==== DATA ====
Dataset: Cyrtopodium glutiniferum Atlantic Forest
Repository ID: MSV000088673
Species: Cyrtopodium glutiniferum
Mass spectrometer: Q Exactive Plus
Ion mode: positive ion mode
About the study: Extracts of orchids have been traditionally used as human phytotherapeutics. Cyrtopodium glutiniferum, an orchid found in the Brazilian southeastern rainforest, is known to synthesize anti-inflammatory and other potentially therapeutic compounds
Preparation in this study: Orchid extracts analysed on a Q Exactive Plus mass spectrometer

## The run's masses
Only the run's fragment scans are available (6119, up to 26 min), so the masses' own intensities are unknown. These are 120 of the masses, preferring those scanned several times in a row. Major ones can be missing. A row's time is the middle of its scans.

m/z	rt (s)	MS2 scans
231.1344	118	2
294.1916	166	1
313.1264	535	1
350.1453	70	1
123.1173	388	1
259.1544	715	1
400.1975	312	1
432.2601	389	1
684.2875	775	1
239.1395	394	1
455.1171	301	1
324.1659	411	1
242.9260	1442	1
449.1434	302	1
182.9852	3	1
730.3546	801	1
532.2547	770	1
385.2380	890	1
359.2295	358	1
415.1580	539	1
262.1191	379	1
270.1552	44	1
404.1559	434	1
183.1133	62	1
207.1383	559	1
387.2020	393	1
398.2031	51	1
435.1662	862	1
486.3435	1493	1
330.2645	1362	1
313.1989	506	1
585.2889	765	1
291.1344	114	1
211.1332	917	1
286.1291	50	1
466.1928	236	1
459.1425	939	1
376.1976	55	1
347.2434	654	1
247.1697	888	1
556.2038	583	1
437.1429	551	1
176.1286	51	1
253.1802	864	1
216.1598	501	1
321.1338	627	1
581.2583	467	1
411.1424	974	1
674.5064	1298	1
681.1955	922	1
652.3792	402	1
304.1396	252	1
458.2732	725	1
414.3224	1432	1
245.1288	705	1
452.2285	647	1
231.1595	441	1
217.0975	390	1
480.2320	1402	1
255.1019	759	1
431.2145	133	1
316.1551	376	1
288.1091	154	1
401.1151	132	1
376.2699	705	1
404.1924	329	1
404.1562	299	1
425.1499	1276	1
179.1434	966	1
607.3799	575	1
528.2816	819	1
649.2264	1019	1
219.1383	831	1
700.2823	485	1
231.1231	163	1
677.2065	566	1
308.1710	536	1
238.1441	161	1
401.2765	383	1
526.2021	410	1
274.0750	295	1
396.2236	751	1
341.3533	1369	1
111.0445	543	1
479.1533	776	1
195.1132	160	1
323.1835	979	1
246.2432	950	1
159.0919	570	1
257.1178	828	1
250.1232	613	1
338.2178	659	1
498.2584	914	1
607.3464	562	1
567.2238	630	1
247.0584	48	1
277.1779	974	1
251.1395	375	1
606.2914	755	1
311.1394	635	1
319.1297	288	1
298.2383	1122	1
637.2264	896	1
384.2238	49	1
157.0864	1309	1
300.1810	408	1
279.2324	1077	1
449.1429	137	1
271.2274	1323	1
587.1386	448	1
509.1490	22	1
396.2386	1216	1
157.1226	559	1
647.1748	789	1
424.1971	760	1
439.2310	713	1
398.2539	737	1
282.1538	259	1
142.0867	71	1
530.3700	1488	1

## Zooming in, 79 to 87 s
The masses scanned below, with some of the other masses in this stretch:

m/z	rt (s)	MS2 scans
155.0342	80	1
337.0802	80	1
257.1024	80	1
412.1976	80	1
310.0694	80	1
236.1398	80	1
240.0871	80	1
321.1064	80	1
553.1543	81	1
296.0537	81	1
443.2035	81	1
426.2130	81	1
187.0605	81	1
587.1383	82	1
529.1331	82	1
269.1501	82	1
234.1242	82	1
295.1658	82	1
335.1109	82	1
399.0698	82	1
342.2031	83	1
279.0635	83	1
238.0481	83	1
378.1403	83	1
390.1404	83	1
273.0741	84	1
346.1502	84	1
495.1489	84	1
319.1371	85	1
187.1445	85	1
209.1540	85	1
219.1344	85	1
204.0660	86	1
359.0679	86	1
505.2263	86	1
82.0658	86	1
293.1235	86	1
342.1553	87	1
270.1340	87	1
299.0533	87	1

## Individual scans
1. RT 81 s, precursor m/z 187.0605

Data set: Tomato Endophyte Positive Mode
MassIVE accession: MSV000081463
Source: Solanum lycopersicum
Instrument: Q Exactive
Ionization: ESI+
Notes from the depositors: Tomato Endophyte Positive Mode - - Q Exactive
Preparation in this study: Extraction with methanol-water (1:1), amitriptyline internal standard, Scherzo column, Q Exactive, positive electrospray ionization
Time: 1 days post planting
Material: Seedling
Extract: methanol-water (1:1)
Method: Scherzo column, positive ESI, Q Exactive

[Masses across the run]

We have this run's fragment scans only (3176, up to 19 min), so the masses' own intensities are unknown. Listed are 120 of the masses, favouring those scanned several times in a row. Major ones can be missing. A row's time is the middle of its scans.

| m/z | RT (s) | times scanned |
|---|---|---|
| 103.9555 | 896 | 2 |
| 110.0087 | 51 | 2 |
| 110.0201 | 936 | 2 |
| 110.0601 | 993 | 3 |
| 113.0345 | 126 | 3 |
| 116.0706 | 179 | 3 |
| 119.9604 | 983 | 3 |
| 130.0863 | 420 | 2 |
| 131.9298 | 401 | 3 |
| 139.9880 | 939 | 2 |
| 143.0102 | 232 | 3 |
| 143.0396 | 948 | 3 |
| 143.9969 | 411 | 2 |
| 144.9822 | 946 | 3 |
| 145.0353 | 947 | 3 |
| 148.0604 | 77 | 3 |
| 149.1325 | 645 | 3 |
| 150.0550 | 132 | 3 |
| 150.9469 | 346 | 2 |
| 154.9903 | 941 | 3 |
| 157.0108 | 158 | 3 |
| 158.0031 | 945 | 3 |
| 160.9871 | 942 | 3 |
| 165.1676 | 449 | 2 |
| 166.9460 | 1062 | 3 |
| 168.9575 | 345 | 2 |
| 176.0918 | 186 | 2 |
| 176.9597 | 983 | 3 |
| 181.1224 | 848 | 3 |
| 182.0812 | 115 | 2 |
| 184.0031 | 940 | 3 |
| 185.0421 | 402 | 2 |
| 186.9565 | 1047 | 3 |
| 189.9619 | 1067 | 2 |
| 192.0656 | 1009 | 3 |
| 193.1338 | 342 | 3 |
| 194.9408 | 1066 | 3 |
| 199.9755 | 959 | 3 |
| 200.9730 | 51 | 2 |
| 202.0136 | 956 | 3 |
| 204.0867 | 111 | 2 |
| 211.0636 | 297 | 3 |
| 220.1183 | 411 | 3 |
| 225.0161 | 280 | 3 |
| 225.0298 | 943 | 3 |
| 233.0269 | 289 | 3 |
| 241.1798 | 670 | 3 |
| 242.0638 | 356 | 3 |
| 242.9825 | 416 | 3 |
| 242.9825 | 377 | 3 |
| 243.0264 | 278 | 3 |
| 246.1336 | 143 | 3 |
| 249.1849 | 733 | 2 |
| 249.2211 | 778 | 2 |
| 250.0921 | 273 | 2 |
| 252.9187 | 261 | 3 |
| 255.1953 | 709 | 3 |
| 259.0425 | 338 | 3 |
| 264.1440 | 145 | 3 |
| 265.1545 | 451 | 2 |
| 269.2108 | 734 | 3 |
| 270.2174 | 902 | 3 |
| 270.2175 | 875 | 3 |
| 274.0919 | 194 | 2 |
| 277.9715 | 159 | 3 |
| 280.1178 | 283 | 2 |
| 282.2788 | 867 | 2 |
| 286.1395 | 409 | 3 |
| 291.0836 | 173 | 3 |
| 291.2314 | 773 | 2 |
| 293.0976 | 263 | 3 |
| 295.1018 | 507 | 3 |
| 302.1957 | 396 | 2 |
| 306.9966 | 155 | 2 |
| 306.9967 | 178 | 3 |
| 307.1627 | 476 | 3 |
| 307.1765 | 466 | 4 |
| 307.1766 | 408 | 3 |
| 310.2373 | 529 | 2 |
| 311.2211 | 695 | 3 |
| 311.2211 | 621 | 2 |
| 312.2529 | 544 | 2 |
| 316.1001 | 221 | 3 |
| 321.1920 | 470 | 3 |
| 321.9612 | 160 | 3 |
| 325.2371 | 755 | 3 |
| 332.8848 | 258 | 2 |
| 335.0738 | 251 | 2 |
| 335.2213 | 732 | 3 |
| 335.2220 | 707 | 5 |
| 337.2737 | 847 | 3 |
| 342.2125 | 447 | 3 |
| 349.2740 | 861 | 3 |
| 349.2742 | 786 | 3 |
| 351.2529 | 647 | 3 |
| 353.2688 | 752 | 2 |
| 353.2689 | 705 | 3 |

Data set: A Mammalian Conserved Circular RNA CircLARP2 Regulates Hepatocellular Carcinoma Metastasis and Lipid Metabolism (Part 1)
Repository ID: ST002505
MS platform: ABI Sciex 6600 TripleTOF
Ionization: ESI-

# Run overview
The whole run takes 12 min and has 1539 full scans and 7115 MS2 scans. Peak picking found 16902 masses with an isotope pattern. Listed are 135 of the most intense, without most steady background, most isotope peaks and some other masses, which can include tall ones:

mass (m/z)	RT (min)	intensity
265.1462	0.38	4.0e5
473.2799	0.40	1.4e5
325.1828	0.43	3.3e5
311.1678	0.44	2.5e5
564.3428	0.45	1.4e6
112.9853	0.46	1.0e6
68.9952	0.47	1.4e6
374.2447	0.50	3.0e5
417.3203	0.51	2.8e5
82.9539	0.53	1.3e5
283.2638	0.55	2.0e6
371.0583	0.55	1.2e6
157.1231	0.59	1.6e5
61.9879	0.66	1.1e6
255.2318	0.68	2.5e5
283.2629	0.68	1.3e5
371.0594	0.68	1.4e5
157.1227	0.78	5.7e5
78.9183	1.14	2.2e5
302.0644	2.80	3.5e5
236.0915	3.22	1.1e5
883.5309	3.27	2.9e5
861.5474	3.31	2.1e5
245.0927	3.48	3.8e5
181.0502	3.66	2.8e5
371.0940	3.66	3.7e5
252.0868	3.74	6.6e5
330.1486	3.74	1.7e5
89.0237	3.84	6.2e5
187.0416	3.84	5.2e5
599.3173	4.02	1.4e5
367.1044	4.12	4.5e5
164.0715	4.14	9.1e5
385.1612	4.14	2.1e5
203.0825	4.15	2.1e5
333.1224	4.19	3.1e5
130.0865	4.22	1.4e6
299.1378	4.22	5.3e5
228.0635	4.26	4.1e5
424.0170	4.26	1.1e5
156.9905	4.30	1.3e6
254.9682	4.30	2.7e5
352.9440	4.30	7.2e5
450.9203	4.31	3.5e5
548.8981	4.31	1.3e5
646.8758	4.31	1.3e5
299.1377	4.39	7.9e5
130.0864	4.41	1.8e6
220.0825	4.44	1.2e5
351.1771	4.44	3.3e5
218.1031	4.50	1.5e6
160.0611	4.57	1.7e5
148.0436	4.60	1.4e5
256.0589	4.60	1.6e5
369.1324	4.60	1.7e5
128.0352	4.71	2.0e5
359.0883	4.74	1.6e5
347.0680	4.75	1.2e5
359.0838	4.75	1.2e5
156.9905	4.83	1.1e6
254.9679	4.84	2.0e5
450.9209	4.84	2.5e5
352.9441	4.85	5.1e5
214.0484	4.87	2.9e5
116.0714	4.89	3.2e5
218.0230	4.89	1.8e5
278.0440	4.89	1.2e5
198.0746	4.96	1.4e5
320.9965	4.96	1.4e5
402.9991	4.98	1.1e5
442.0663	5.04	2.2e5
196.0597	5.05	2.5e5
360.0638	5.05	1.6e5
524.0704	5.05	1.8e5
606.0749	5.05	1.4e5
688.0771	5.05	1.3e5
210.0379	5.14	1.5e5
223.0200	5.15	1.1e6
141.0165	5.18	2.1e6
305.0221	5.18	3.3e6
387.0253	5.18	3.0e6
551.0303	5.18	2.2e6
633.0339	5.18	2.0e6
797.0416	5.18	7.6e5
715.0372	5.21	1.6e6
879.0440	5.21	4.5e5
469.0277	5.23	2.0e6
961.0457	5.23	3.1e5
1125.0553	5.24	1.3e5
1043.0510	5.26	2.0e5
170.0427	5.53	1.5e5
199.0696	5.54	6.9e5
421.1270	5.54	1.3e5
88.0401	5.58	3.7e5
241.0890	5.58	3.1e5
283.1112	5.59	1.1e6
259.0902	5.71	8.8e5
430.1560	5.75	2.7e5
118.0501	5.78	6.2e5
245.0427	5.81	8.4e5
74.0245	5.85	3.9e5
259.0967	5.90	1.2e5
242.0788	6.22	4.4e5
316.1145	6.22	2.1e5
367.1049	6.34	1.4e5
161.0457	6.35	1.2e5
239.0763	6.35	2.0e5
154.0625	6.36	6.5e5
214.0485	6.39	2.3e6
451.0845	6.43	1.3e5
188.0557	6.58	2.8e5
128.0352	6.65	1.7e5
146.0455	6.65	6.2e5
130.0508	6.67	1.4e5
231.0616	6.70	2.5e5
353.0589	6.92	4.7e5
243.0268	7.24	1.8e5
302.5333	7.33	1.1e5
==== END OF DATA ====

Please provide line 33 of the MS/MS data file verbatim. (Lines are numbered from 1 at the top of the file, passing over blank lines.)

404.1559	434	1